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  • Scott Adams
    Scott Adams

    Can products which contain gluten but only touch the skin affect celiacs?*

    Reviewed and edited by a celiac disease expert.

    Very few celiacs are likely to have any reaction to topical gluten contact. In order for a gut reaction to occur, it is likely that direct contact with the gut lumen is required. Many people with celiac disease have everyday contact with gluten (for instance, bakers with celiac disease who have contact everyday with wheat flour), and do not have any reaction to it. However, there are, on rare occasion, people who have had an anaphylactoid response to gluten, and these people should avoid gluten in all forms. Also, topical gluten breathed into the upper airways may cause symptoms of allergic rhetinitis in rare instances. If there is a simple alternative to a shampoo, cosmetic, etc., you may want to use the non gluten containing product.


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    i have dermatitis herpetiformis too. Does anyone out there know of any hair products that are gluten and wheat free?

    @Marylou hubbard. I don't know if have heard of Arbonne but it is a fabulous company that makes over 400 gluten-free products from shampoo/conditioner, protein powder and skin care products! We are in the process of getting our almost 4 year old tested for celiac disease and swear by these products! I hope this helps.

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    This article was originally published in 1996. The responses came 12-16 years later. I would encourage all folks new to a celiac disease diagnosis, or anyone trying to be informed, to research this topic beyond this article.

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    I have had many reactions to products containing gluten as well. I'm not convinced that this stuff doesn't affect the skin. I used to get dermatitis herpetiformis every time I used lotion or gel until I realized that some had hydrolized wheat protein in them. Same with my shampoo. As soon as I changed to Dove, the dandruff and skin problems totally ceased.

    I just recently found out I have a wheat allergy. This info makes sense to me. I used to think that my low carb diet cured my dandruff until I changed shampoo and was confused. I finally read the ingredients and found out there were wheat products in it. My shampoo brought back my dandruff. Now I have to change back. I am glad I realized that topical exposure to gluten also produces an allergic reaction. Duh! Your skin is a large, absorbent organ - you do not necessarily have to have a 'gut' reaction to ingested wheat to trigger allergies.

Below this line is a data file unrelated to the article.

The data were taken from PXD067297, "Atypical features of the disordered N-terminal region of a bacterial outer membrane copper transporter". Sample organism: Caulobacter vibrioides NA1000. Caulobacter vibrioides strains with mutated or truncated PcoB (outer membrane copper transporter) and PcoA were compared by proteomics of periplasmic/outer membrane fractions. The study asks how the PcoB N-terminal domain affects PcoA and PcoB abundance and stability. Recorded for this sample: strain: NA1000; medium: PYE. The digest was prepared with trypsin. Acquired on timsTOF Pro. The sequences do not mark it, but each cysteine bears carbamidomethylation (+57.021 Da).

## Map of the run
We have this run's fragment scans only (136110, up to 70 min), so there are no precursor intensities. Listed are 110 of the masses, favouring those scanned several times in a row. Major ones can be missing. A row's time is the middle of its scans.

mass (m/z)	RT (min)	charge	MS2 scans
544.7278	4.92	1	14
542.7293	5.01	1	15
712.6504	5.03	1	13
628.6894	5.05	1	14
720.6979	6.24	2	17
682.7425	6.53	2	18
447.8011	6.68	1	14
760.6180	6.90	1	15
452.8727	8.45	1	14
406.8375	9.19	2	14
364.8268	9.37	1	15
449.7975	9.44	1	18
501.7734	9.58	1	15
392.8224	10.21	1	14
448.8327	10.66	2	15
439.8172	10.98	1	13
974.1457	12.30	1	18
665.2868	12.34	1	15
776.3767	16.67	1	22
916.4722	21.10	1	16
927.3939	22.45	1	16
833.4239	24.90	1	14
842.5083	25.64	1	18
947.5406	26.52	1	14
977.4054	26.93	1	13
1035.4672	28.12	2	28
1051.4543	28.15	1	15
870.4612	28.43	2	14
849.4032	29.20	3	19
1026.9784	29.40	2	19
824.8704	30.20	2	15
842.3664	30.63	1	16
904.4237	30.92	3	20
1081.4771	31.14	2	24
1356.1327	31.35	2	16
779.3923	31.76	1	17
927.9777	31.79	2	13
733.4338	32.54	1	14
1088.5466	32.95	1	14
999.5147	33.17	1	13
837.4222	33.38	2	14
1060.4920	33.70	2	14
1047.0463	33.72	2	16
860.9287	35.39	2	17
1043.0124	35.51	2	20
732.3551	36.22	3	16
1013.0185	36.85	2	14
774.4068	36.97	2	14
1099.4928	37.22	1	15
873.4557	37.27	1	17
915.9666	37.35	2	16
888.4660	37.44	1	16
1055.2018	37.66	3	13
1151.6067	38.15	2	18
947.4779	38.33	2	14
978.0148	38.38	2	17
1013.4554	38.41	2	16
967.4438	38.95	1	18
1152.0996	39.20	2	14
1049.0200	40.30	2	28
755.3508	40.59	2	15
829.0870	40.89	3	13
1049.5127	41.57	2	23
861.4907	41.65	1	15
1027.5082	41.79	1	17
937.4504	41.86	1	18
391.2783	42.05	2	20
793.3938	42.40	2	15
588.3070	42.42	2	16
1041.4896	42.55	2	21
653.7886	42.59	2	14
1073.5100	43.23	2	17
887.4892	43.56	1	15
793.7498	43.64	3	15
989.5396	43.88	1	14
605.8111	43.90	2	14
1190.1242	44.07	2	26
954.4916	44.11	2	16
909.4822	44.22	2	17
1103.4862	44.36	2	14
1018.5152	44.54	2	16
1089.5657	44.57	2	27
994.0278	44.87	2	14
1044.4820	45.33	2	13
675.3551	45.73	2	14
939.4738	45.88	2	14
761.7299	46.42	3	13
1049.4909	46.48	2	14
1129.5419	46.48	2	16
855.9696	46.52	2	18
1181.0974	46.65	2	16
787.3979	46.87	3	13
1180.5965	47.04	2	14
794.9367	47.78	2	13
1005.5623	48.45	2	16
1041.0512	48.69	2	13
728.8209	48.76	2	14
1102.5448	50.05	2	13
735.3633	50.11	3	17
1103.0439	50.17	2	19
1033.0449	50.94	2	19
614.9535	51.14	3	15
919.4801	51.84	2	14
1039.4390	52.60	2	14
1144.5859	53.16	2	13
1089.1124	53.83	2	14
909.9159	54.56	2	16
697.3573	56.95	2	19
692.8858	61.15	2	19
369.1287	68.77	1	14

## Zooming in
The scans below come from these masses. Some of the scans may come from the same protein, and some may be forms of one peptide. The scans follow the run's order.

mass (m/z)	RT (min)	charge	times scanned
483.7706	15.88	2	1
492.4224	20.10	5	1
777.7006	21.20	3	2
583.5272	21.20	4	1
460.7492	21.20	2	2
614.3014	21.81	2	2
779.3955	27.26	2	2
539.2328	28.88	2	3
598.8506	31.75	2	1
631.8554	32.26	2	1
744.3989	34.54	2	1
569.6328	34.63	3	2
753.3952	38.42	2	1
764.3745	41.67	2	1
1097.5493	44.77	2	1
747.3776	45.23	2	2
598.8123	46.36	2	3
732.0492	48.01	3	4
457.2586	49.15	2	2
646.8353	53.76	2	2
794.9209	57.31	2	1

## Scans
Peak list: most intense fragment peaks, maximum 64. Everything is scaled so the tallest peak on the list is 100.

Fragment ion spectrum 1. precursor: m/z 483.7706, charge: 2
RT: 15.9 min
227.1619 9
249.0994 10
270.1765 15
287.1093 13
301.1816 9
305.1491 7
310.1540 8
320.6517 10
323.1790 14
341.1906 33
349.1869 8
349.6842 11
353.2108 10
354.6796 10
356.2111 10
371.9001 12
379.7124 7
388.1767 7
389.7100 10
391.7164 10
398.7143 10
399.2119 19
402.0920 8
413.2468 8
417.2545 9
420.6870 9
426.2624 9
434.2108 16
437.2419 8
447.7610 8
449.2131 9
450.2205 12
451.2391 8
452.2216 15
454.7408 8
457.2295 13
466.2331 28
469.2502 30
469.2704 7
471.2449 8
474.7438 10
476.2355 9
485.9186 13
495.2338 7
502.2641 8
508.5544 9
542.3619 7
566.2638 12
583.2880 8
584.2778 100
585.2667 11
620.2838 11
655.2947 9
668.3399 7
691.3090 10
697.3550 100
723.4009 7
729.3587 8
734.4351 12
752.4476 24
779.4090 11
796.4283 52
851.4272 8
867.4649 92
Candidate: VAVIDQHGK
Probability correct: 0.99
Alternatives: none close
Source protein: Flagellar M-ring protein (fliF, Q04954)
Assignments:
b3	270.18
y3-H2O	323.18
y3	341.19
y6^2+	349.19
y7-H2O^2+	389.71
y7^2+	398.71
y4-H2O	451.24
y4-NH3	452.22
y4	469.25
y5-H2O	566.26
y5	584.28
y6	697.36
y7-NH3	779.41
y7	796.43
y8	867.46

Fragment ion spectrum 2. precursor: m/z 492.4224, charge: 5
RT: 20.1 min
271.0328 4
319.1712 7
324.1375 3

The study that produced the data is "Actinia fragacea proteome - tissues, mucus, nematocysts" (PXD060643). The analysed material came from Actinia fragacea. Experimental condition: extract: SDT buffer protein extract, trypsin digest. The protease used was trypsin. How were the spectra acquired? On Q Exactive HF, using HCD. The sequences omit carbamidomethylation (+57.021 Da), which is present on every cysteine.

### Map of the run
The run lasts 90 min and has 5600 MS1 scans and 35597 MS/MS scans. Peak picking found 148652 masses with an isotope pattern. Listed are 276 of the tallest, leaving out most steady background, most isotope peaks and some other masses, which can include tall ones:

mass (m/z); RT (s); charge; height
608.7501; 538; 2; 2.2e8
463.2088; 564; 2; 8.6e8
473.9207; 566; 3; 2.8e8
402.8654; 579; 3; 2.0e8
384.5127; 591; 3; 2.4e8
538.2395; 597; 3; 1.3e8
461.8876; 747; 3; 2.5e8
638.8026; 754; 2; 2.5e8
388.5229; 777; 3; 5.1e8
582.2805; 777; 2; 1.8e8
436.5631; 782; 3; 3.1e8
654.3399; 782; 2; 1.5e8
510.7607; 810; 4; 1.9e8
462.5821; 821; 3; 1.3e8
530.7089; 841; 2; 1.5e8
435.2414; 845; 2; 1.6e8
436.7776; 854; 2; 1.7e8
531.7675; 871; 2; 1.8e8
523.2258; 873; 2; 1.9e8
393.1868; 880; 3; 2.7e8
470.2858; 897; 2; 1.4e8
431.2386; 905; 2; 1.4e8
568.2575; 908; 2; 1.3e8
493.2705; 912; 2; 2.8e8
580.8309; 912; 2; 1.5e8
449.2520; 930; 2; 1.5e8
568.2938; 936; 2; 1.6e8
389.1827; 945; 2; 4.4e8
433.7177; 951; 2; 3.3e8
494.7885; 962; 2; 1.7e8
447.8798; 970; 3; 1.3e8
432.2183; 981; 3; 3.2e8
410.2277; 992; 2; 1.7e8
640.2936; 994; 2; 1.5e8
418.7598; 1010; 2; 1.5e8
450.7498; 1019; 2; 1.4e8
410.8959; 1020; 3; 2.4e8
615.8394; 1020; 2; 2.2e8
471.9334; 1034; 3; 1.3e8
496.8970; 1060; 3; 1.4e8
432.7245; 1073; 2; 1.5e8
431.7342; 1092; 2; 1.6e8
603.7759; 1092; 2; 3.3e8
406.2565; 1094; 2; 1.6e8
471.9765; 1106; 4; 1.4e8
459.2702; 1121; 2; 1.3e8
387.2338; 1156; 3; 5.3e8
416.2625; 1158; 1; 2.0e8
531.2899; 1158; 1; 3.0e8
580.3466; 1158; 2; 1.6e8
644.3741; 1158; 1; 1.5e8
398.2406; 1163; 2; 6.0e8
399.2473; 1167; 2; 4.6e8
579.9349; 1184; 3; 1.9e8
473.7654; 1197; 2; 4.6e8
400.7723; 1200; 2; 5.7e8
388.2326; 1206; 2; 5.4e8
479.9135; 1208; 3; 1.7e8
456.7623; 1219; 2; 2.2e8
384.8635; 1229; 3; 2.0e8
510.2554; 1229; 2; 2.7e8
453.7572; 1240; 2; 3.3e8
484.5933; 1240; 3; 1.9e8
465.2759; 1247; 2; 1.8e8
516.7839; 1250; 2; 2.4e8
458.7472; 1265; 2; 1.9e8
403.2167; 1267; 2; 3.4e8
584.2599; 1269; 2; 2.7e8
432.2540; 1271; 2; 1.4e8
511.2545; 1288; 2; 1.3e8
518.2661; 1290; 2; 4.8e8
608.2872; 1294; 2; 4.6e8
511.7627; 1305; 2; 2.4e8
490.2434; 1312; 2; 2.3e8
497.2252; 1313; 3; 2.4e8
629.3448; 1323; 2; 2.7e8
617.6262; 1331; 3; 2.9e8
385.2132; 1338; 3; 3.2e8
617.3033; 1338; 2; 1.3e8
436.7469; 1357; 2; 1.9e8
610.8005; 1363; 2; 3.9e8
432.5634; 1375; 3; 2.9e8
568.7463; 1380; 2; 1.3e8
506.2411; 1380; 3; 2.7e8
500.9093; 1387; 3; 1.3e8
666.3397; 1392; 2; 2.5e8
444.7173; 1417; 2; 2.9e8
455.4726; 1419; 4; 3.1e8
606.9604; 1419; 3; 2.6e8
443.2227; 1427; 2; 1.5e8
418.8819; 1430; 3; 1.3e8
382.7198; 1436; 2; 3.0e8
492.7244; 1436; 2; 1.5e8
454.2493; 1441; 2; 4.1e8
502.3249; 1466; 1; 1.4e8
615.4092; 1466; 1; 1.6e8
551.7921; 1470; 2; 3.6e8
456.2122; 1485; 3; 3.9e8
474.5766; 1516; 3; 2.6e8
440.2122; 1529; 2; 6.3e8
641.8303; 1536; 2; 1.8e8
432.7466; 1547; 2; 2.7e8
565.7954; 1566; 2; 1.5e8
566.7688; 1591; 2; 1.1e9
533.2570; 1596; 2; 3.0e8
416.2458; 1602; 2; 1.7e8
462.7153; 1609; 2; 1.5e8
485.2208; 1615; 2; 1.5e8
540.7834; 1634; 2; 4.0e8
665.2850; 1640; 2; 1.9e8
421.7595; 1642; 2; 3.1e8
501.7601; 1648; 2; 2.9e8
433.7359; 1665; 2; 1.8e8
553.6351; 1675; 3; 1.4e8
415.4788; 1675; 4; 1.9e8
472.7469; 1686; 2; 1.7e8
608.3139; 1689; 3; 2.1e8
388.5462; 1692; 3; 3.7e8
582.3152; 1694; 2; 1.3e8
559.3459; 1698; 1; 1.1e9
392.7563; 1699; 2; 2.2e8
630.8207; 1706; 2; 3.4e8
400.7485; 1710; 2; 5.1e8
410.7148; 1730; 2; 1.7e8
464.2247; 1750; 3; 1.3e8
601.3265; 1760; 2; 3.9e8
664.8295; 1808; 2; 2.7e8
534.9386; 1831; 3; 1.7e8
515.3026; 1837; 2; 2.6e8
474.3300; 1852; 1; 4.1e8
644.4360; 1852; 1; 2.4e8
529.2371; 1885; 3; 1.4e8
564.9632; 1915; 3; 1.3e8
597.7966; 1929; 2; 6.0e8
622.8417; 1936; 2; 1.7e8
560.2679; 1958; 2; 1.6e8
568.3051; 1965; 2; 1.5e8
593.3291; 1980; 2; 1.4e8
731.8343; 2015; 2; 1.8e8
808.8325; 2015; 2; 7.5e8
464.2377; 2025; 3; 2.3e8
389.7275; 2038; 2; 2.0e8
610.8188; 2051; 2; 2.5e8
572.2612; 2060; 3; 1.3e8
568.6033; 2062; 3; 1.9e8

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    i have dermatitis herpetiformis too. Does anyone out there know of any hair products that are gluten and wheat free?

    Alterna is gluten free and available in salons. While it does have fragrance (which can include hidden gluten), which I try to stay away from and I prefer to use something more "natural" I get contact dermitis that may or may not be from gluten so I stick with what works for me.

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    Not all Arbonne items are wheat free. They claim they use a process to remove the gluten but I now plan to avoid certain items like a certain shampoo with a great scent but wheat protein in it. So read the ingredients carefully before buying Arbonne.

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    I would like to express my concern that I have received many e-mail responses from companies telling me that there is 'no evidence' that gluten is absorbed through the skin. I can tell you it IS absorbed through the skin. Perhaps I am sensitive, but I have clear distinct gluten response including vasovagal response, abdominal cramping itching, insomnia, and severe edema, a response that took much research on my own part to relate to certain mascara, most self-tanners, and some shampoos. Some of the manufacturers such as Pureology have admitted gluten in some of their hair care products, which then makes it easy to avoid. But, it is quite annoying to be told that there is no such thing.... I hope there is future advanced cooperation by some of these manufacturers to make consumers aware so that they can avoid any unwanted response. It truly is not fun to find out the hard way...

    Education is the tool to greater health for all of us....